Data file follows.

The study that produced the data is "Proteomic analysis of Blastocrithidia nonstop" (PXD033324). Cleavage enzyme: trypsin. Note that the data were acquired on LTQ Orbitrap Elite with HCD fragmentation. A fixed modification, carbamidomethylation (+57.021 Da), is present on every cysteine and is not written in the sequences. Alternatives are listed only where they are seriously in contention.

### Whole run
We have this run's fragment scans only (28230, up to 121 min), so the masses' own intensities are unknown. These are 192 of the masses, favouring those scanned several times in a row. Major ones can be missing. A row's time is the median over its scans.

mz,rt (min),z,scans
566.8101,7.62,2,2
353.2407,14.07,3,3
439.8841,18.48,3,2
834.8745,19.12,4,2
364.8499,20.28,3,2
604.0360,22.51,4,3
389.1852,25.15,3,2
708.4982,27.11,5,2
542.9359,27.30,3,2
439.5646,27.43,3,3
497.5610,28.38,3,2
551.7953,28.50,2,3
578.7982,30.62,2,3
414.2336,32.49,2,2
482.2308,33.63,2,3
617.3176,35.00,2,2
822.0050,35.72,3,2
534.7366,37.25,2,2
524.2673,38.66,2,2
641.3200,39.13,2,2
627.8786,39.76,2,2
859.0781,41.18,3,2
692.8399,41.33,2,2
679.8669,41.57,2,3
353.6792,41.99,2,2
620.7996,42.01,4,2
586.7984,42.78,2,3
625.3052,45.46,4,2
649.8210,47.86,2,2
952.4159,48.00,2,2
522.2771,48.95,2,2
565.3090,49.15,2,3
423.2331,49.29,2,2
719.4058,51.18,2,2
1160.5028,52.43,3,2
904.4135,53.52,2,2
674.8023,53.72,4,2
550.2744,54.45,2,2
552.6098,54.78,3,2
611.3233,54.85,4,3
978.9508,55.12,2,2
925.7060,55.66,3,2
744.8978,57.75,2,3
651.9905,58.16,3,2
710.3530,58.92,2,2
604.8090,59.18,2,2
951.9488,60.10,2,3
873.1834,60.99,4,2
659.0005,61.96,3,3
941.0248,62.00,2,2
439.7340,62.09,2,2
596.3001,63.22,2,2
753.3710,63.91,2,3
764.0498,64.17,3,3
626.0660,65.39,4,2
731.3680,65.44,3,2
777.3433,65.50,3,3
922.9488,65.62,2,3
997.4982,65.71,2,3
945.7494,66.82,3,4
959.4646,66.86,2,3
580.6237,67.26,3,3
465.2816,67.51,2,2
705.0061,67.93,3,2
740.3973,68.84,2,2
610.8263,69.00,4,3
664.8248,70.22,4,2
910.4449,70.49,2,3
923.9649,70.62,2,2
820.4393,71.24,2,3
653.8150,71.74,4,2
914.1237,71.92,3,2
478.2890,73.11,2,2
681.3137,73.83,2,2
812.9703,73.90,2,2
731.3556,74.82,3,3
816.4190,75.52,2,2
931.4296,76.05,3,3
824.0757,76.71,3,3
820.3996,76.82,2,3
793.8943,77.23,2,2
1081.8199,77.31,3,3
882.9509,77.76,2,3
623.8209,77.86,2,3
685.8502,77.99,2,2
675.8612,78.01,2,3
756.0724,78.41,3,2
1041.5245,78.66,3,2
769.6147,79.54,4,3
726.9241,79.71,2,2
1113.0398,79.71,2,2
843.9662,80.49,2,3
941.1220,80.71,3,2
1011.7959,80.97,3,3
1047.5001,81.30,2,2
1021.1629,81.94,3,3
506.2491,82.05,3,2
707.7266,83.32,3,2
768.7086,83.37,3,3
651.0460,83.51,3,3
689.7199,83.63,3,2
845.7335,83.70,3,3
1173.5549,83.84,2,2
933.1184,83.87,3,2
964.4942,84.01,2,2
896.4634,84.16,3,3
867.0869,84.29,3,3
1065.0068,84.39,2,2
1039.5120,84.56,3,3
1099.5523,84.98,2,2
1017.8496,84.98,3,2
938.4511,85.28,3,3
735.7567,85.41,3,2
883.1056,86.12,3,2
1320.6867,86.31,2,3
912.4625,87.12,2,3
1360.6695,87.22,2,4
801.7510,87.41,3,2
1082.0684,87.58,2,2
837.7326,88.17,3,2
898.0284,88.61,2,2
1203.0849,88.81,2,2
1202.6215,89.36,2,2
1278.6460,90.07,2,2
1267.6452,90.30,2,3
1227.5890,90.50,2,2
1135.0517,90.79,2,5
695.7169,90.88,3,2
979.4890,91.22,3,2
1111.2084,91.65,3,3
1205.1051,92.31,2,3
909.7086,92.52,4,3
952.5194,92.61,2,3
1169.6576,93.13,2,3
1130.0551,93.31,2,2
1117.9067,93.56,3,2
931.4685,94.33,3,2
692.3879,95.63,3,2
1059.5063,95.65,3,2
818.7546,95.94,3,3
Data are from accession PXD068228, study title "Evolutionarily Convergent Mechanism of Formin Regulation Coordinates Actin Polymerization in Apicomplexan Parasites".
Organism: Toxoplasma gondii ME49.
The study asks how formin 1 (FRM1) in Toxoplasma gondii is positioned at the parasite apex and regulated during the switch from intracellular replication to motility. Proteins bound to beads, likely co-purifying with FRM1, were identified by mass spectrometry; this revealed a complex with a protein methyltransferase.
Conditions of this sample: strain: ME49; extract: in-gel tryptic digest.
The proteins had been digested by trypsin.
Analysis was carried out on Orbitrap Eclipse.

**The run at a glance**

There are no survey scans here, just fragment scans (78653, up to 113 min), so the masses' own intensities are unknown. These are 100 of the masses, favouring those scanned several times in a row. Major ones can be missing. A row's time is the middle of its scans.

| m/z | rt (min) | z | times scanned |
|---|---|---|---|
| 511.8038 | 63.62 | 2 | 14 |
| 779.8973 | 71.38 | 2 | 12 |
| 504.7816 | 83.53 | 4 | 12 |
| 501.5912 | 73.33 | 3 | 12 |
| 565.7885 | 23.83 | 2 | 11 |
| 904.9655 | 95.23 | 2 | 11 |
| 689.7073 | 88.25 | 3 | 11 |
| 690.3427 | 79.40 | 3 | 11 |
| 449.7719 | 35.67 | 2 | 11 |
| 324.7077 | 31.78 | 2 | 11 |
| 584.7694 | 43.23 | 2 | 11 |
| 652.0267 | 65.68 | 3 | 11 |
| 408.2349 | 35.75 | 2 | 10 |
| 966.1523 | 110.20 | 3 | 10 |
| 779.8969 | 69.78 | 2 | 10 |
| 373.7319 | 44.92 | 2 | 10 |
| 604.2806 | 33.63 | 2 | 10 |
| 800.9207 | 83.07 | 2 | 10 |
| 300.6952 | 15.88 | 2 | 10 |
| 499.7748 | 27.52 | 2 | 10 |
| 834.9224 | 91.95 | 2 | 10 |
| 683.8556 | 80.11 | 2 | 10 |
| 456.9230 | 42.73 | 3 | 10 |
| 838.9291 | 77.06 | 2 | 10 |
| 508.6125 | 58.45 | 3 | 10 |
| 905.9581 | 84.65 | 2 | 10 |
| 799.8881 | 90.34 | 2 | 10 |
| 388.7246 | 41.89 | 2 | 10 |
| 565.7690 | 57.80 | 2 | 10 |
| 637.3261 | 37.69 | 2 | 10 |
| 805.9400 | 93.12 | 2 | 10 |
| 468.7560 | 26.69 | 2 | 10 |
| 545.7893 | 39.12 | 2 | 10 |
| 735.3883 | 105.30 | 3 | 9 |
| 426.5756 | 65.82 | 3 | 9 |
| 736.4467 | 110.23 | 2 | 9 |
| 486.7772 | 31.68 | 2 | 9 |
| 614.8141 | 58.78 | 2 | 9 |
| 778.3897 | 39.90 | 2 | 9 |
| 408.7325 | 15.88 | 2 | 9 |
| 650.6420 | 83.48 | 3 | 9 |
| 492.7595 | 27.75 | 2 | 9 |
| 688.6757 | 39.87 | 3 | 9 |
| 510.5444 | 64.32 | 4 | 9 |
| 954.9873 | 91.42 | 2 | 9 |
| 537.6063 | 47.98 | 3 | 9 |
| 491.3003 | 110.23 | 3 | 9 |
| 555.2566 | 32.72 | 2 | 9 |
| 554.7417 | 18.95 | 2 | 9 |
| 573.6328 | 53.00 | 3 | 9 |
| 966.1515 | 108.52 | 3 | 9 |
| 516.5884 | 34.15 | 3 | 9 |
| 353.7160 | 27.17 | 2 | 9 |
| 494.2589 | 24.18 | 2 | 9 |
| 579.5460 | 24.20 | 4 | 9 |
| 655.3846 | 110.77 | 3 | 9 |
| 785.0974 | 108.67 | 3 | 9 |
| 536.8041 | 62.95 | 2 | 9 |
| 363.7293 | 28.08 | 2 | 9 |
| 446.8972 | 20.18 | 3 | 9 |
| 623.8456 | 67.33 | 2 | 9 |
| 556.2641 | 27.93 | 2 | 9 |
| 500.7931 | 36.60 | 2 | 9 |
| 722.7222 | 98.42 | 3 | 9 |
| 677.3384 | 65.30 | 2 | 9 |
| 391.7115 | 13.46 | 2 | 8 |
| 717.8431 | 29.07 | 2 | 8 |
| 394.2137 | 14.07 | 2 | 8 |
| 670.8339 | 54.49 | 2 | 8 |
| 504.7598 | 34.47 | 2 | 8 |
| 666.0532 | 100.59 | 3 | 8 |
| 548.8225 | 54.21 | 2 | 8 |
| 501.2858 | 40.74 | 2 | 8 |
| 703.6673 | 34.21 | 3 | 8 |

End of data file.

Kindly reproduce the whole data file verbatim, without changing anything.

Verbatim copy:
The study that produced the data is "Proteomic analysis of Blastocrithidia nonstop" (PXD033324). Cleavage enzyme: trypsin. Note that the data were acquired on LTQ Orbitrap Elite with HCD fragmentation. A fixed modification, carbamidomethylation (+57.021 Da), is present on every cysteine and is not written in the sequences. Alternatives are listed only where they are seriously in contention.

### Whole run
We have this run's fragment scans only (28230, up to 121 min), so the masses' own intensities are unknown. These are 192 of the masses, favouring those scanned several times in a row. Major ones can be missing. A row's time is the median over its scans.

mz,rt (min),z,scans
566.8101,7.62,2,2
353.2407,14.07,3,3
439.8841,18.48,3,2
834.8745,19.12,4,2
364.8499,20.28,3,2
604.0360,22.51,4,3
389.1852,25.15,3,2
708.4982,27.11,5,2
542.9359,27.30,3,2
439.5646,27.43,3,3
497.5610,28.38,3,2
551.7953,28.50,2,3
578.7982,30.62,2,3
414.2336,32.49,2,2
482.2308,33.63,2,3
617.3176,35.00,2,2
822.0050,35.72,3,2
534.7366,37.25,2,2
524.2673,38.66,2,2
641.3200,39.13,2,2
627.8786,39.76,2,2
859.0781,41.18,3,2
692.8399,41.33,2,2
679.8669,41.57,2,3
353.6792,41.99,2,2
620.7996,42.01,4,2
586.7984,42.78,2,3
625.3052,45.46,4,2
649.8210,47.86,2,2
952.4159,48.00,2,2
522.2771,48.95,2,2
565.3090,49.15,2,3
423.2331,49.29,2,2
719.4058,51.18,2,2
1160.5028,52.43,3,2
904.4135,53.52,2,2
674.8023,53.72,4,2
550.2744,54.45,2,2
552.6098,54.78,3,2
611.3233,54.85,4,3
978.9508,55.12,2,2
925.7060,55.66,3,2
744.8978,57.75,2,3
651.9905,58.16,3,2
710.3530,58.92,2,2
604.8090,59.18,2,2
951.9488,60.10,2,3
873.1834,60.99,4,2
659.0005,61.96,3,3
941.0248,62.00,2,2
439.7340,62.09,2,2
596.3001,63.22,2,2
753.3710,63.91,2,3
764.0498,64.17,3,3
626.0660,65.39,4,2
731.3680,65.44,3,2
777.3433,65.50,3,3
922.9488,65.62,2,3
997.4982,65.71,2,3
945.7494,66.82,3,4
959.4646,66.86,2,3
580.6237,67.26,3,3
465.2816,67.51,2,2
705.0061,67.93,3,2
740.3973,68.84,2,2
610.8263,69.00,4,3
664.8248,70.22,4,2
910.4449,70.49,2,3
923.9649,70.62,2,2
820.4393,71.24,2,3
653.8150,71.74,4,2
914.1237,71.92,3,2
478.2890,73.11,2,2
681.3137,73.83,2,2
812.9703,73.90,2,2
731.3556,74.82,3,3
816.4190,75.52,2,2
931.4296,76.05,3,3
824.0757,76.71,3,3
820.3996,76.82,2,3
793.8943,77.23,2,2
1081.8199,77.31,3,3
882.9509,77.76,2,3
623.8209,77.86,2,3
685.8502,77.99,2,2
675.8612,78.01,2,3
756.0724,78.41,3,2
1041.5245,78.66,3,2
769.6147,79.54,4,3
726.9241,79.71,2,2
1113.0398,79.71,2,2
843.9662,80.49,2,3
941.1220,80.71,3,2
1011.7959,80.97,3,3
1047.5001,81.30,2,2
1021.1629,81.94,3,3
506.2491,82.05,3,2
707.7266,83.32,3,2
768.7086,83.37,3,3
651.0460,83.51,3,3
689.7199,83.63,3,2
845.7335,83.70,3,3
1173.5549,83.84,2,2
933.1184,83.87,3,2
964.4942,84.01,2,2
896.4634,84.16,3,3
867.0869,84.29,3,3
1065.0068,84.39,2,2
1039.5120,84.56,3,3
1099.5523,84.98,2,2
1017.8496,84.98,3,2
938.4511,85.28,3,3
735.7567,85.41,3,2
883.1056,86.12,3,2
1320.6867,86.31,2,3
912.4625,87.12,2,3
1360.6695,87.22,2,4
801.7510,87.41,3,2
1082.0684,87.58,2,2
837.7326,88.17,3,2
898.0284,88.61,2,2
1203.0849,88.81,2,2
1202.6215,89.36,2,2
1278.6460,90.07,2,2
1267.6452,90.30,2,3
1227.5890,90.50,2,2
1135.0517,90.79,2,5
695.7169,90.88,3,2
979.4890,91.22,3,2
1111.2084,91.65,3,3
1205.1051,92.31,2,3
909.7086,92.52,4,3
952.5194,92.61,2,3
1169.6576,93.13,2,3
1130.0551,93.31,2,2
1117.9067,93.56,3,2
931.4685,94.33,3,2
692.3879,95.63,3,2
1059.5063,95.65,3,2
818.7546,95.94,3,3
Data are from accession PXD068228, study title "Evolutionarily Convergent Mechanism of Formin Regulation Coordinates Actin Polymerization in Apicomplexan Parasites".
Organism: Toxoplasma gondii ME49.
The study asks how formin 1 (FRM1) in Toxoplasma gondii is positioned at the parasite apex and regulated during the switch from intracellular replication to motility. Proteins bound to beads, likely co-purifying with FRM1, were identified by mass spectrometry; this revealed a complex with a protein methyltransferase.
Conditions of this sample: strain: ME49; extract: in-gel tryptic digest.
The proteins had been digested by trypsin.
Analysis was carried out on Orbitrap Eclipse.

**The run at a glance**

There are no survey scans here, just fragment scans (78653, up to 113 min), so the masses' own intensities are unknown. These are 100 of the masses, favouring those scanned several times in a row. Major ones can be missing. A row's time is the middle of its scans.

| m/z | rt (min) | z | times scanned |
|---|---|---|---|
| 511.8038 | 63.62 | 2 | 14 |
| 779.8973 | 71.38 | 2 | 12 |
| 504.7816 | 83.53 | 4 | 12 |
| 501.5912 | 73.33 | 3 | 12 |
| 565.7885 | 23.83 | 2 | 11 |
| 904.9655 | 95.23 | 2 | 11 |
| 689.7073 | 88.25 | 3 | 11 |
| 690.3427 | 79.40 | 3 | 11 |
| 449.7719 | 35.67 | 2 | 11 |
| 324.7077 | 31.78 | 2 | 11 |
| 584.7694 | 43.23 | 2 | 11 |
| 652.0267 | 65.68 | 3 | 11 |
| 408.2349 | 35.75 | 2 | 10 |
| 966.1523 | 110.20 | 3 | 10 |
| 779.8969 | 69.78 | 2 | 10 |
| 373.7319 | 44.92 | 2 | 10 |
| 604.2806 | 33.63 | 2 | 10 |
| 800.9207 | 83.07 | 2 | 10 |
| 300.6952 | 15.88 | 2 | 10 |
| 499.7748 | 27.52 | 2 | 10 |
| 834.9224 | 91.95 | 2 | 10 |
| 683.8556 | 80.11 | 2 | 10 |
| 456.9230 | 42.73 | 3 | 10 |
| 838.9291 | 77.06 | 2 | 10 |
| 508.6125 | 58.45 | 3 | 10 |
| 905.9581 | 84.65 | 2 | 10 |
| 799.8881 | 90.34 | 2 | 10 |
| 388.7246 | 41.89 | 2 | 10 |
| 565.7690 | 57.80 | 2 | 10 |
| 637.3261 | 37.69 | 2 | 10 |
| 805.9400 | 93.12 | 2 | 10 |
| 468.7560 | 26.69 | 2 | 10 |
| 545.7893 | 39.12 | 2 | 10 |
| 735.3883 | 105.30 | 3 | 9 |
| 426.5756 | 65.82 | 3 | 9 |
| 736.4467 | 110.23 | 2 | 9 |
| 486.7772 | 31.68 | 2 | 9 |
| 614.8141 | 58.78 | 2 | 9 |
| 778.3897 | 39.90 | 2 | 9 |
| 408.7325 | 15.88 | 2 | 9 |
| 650.6420 | 83.48 | 3 | 9 |
| 492.7595 | 27.75 | 2 | 9 |
| 688.6757 | 39.87 | 3 | 9 |
| 510.5444 | 64.32 | 4 | 9 |
| 954.9873 | 91.42 | 2 | 9 |
| 537.6063 | 47.98 | 3 | 9 |
| 491.3003 | 110.23 | 3 | 9 |
| 555.2566 | 32.72 | 2 | 9 |
| 554.7417 | 18.95 | 2 | 9 |
| 573.6328 | 53.00 | 3 | 9 |
| 966.1515 | 108.52 | 3 | 9 |
| 516.5884 | 34.15 | 3 | 9 |
| 353.7160 | 27.17 | 2 | 9 |
| 494.2589 | 24.18 | 2 | 9 |
| 579.5460 | 24.20 | 4 | 9 |
| 655.3846 | 110.77 | 3 | 9 |
| 785.0974 | 108.67 | 3 | 9 |
| 536.8041 | 62.95 | 2 | 9 |
| 363.7293 | 28.08 | 2 | 9 |
| 446.8972 | 20.18 | 3 | 9 |
| 623.8456 | 67.33 | 2 | 9 |
| 556.2641 | 27.93 | 2 | 9 |
| 500.7931 | 36.60 | 2 | 9 |
| 722.7222 | 98.42 | 3 | 9 |
| 677.3384 | 65.30 | 2 | 9 |
| 391.7115 | 13.46 | 2 | 8 |
| 717.8431 | 29.07 | 2 | 8 |
| 394.2137 | 14.07 | 2 | 8 |
| 670.8339 | 54.49 | 2 | 8 |
| 504.7598 | 34.47 | 2 | 8 |
| 666.0532 | 100.59 | 3 | 8 |
| 548.8225 | 54.21 | 2 | 8 |
| 501.2858 | 40.74 | 2 | 8 |
| 703.6673 | 34.21 | 3 | 8 |